Theater Review|"Coming of Age in Korea"
The stage is set at the Castillo Theatre with a haphazard, industrial façade constructed of putty-colored planks of wood and sheet metal nailed against a stark purple wall. Various white Hangul are stenciled across the backdrop with the year, 1954, prominently displayed at the center of the proscenium. Amidst this cold, rustic stage, quite discordantly, is a large movie screen. That’s where the trouble began.
“Coming of Age in Korea” follows the life and times of three outcast soldiers in the Korean war, one Jewish, one Black, and one Hispanic, who are singled out by their colonel not only for their respective races, but because they have not yet contracted Chlamydia or any other venereal disease from a Korean prostitute like the other soldiers have already.
The story is told in this production of the 1996 Fred Newman musical through the tense combination of live performers and film sequences; the main plot is expelled in shaky, home-movie quality shots of the character’s experiences in the Korean War, while their internal conflicts are presented live through song and interpretive dance. Testing the limits of how the two media play off of each other, the audience experiences a frustrating disconnectedness from the start as we view a 40th reunion of the characters on screen, and then on stage given a retro pastiche musical number concerning pop culture in the 50’s, which seems to lead us no where in the story as the singers and dancers trot around in EmilieCharlotte’s costumes, which try hard to suggest historical accuracy and winsome eye candy, but are limited by a small budget and homemade craftsmanship. Suddenly, we’re thrown back into the film, and so the tug-o’-war continues for two hours. No matter how hard we try to concentrate on the story, we are quickly swatted away by crude pageantry, which is a shame, because a story was all the play needed to carry itself.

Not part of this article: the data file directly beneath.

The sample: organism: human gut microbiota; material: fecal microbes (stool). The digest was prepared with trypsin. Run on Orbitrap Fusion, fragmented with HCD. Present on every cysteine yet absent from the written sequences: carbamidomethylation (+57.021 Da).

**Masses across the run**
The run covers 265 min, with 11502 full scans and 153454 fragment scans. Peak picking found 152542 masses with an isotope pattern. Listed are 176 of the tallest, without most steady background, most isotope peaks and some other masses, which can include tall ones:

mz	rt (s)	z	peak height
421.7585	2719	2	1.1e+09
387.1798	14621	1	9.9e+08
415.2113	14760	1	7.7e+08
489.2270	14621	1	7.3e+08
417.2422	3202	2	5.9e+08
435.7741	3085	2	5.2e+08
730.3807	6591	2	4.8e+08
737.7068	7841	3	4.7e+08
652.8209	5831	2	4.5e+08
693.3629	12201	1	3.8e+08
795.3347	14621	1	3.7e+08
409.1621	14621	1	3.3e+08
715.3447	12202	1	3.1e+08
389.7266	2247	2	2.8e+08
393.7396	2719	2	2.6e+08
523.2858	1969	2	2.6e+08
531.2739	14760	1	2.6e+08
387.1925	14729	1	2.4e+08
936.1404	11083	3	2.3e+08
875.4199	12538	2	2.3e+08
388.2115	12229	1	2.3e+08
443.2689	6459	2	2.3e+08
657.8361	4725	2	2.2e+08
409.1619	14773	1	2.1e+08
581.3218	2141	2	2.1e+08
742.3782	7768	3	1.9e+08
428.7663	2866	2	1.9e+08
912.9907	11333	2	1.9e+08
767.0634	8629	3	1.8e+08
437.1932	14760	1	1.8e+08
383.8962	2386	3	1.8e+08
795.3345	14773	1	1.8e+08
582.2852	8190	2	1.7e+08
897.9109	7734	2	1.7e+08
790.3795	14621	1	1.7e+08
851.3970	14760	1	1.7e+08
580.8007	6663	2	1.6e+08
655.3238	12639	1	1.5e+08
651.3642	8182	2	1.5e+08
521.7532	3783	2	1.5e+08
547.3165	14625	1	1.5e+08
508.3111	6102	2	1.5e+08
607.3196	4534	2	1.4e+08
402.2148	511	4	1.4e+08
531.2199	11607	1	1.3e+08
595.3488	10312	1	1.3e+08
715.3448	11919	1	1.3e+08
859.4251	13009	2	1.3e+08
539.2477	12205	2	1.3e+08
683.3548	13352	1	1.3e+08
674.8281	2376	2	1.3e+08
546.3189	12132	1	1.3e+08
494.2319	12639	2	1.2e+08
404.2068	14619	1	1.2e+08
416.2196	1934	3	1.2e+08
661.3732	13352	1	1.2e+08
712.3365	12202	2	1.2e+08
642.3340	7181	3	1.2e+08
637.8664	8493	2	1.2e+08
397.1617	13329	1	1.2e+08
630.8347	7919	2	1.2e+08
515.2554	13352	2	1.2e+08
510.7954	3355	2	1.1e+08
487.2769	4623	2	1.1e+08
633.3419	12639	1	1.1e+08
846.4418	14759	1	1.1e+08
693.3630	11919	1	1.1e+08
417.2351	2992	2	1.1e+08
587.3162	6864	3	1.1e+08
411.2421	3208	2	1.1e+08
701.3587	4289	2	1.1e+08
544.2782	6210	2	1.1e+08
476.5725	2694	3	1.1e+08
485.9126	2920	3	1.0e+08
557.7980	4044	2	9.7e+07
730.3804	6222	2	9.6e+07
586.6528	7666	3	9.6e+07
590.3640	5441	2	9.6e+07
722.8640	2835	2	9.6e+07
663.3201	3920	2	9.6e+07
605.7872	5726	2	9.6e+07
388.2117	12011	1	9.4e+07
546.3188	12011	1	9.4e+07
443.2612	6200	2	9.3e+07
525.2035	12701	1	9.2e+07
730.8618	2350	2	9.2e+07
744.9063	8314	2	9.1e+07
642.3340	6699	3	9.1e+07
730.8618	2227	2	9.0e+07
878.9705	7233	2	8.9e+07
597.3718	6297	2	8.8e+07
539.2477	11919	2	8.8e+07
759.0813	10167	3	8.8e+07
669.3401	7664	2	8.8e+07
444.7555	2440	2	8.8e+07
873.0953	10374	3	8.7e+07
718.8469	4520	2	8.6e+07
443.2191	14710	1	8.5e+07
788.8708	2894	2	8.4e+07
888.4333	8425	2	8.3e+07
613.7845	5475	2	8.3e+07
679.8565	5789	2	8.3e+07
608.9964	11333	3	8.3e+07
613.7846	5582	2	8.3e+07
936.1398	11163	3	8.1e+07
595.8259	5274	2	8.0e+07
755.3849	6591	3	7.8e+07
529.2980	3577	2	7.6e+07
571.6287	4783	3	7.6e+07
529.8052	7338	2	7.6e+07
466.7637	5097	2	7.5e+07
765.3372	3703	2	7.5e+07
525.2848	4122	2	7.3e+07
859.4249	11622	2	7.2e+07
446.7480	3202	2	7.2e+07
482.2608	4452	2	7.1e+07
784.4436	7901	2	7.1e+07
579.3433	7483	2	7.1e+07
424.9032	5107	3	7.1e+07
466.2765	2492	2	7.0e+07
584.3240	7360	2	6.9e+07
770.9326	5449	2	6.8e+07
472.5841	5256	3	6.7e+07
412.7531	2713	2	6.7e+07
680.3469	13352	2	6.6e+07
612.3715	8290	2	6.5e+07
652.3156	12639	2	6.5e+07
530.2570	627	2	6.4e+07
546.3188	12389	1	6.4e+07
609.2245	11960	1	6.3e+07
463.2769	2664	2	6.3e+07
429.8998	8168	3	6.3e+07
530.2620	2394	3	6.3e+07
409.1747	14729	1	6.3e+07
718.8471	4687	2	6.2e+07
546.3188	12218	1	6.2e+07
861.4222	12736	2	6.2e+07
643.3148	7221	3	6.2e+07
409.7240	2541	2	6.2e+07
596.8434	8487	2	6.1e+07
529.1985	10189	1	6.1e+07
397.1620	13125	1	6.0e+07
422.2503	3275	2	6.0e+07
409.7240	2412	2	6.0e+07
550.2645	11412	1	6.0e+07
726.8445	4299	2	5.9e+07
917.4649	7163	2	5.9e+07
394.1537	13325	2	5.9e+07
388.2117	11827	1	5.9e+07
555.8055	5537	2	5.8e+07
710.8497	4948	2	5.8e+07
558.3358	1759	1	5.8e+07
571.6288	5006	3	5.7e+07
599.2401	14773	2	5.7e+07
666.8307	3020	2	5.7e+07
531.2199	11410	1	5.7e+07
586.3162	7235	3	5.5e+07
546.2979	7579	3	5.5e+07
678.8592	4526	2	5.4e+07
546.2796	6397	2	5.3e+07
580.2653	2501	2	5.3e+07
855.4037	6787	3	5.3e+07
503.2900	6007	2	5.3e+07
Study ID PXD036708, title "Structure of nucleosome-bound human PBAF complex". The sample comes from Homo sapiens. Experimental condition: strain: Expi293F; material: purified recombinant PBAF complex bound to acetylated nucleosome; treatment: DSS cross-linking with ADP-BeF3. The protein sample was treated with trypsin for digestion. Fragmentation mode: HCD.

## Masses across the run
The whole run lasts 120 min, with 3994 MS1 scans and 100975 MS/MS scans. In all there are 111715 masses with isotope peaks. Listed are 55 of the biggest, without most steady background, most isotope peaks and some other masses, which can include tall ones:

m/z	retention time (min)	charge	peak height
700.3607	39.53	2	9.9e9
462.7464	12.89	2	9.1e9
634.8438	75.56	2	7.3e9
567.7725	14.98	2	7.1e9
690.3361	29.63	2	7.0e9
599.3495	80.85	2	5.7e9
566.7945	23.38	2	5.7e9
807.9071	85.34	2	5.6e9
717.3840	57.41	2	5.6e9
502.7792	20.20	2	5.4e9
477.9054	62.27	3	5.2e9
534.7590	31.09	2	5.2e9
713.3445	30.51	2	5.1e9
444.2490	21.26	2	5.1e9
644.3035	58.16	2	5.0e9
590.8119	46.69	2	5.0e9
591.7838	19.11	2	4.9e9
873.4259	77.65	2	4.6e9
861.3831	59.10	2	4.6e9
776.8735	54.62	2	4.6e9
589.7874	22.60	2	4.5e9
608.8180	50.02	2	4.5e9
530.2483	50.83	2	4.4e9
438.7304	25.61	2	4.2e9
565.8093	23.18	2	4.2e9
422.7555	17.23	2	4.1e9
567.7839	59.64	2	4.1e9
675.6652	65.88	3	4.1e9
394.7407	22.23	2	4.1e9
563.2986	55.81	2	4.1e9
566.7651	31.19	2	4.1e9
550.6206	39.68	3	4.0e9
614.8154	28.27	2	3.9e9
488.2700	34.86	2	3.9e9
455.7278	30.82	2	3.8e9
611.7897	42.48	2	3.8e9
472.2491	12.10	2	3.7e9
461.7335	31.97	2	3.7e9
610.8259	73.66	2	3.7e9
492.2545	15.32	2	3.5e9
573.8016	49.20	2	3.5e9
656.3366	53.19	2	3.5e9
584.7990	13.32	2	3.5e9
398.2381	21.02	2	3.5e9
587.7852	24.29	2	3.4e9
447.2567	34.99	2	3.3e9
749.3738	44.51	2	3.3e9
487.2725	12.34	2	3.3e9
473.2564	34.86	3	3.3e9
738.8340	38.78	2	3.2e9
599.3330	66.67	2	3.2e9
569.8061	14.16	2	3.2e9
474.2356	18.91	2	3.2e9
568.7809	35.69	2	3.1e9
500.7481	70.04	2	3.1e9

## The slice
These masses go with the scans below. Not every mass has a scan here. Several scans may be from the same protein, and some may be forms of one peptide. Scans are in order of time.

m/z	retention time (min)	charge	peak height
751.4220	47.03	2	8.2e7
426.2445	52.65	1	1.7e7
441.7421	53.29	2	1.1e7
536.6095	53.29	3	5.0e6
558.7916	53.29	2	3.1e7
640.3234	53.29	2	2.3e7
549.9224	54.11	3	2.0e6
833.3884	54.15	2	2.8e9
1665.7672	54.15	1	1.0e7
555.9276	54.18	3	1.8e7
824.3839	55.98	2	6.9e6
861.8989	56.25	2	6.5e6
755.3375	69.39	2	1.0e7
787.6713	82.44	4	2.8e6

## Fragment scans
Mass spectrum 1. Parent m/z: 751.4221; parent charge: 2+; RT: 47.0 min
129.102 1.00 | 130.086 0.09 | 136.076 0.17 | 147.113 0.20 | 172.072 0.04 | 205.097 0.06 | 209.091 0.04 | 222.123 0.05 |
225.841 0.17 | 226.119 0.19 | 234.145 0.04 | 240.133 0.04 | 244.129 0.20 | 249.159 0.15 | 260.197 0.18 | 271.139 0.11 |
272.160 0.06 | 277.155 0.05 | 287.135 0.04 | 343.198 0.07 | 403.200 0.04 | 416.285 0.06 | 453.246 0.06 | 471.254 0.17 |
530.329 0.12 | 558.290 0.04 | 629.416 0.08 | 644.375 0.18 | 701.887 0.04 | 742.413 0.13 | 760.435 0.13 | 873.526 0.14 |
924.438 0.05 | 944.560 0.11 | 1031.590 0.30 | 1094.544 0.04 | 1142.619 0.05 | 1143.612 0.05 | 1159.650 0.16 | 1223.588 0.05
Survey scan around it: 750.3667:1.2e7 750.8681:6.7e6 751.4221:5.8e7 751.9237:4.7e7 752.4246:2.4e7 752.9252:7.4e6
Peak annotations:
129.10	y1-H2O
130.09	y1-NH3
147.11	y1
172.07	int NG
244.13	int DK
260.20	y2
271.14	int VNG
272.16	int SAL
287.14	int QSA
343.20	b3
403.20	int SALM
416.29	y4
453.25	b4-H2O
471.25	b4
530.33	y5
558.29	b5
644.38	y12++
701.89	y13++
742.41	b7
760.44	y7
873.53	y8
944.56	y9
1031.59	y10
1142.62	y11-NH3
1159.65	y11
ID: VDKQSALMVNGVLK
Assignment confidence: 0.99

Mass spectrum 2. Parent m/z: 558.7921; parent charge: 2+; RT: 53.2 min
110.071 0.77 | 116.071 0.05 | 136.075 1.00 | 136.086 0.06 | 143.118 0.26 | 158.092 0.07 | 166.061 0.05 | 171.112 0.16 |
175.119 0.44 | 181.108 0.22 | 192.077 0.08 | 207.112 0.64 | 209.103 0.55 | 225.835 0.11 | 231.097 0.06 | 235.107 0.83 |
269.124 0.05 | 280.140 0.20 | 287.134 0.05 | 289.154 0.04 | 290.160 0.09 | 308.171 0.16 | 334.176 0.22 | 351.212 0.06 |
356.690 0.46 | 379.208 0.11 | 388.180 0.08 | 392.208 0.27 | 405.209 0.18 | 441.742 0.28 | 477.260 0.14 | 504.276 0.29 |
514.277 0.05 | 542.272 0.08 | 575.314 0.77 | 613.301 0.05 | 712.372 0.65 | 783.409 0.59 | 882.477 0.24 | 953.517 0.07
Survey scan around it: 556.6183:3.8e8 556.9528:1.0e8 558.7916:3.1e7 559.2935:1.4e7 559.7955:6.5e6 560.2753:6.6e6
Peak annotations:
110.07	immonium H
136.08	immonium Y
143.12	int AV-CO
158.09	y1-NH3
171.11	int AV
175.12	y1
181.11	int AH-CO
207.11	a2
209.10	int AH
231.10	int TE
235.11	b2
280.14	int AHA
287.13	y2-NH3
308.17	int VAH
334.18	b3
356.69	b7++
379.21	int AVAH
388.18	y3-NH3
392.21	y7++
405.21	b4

Upon entrance to the theater, guests are handed an article from the New York Times concerning a dreadful historic episode where during the War, the Korean government coerced their women into prostitution to appease American soldiers. Looking over the article, I worried how the issue would be handled in the play, if it would take sides, and if there would be a conclusion to these events despite the fact that there was none in real life. Apparently, though, that’s not what the play is about. It may just be a simple coming of age story, a theme that hardly holds any weight and has a hard time provoking any emotion from the audience. Only in the supersaturated scenes of exposition concerning the Korean girls, Suzie and Little Kim, do we see the story line pushed further. Finding a through-line from the unrefined lyrics in the early song “The Clap” to the painful “Little Kim’s Song” to the eventual sharp, staccato scenes of action that lead us to a climax, the play had enormous potential to tackle this intriguing issue, but apparently, it doesn’t fail to do so; it refuses.
Distracted by the contrasting media presentation, the play insists upon the non-avant-garde styling, which muddles up the story as well as the acting. Whenever a live performer sings, headlined by the decent efforts of Melvin Chambry, Jr. and Aja Nisenson, we are sometimes unclear of who exactly they are supposed to be, in part because of their race (Philip M. O’Mara, a young Asian man, plays the very Jewish Greenberg once or twice) and in part by the hazy, repetitious lyrics which give only vague clues as to which character is pouring his or her heart out.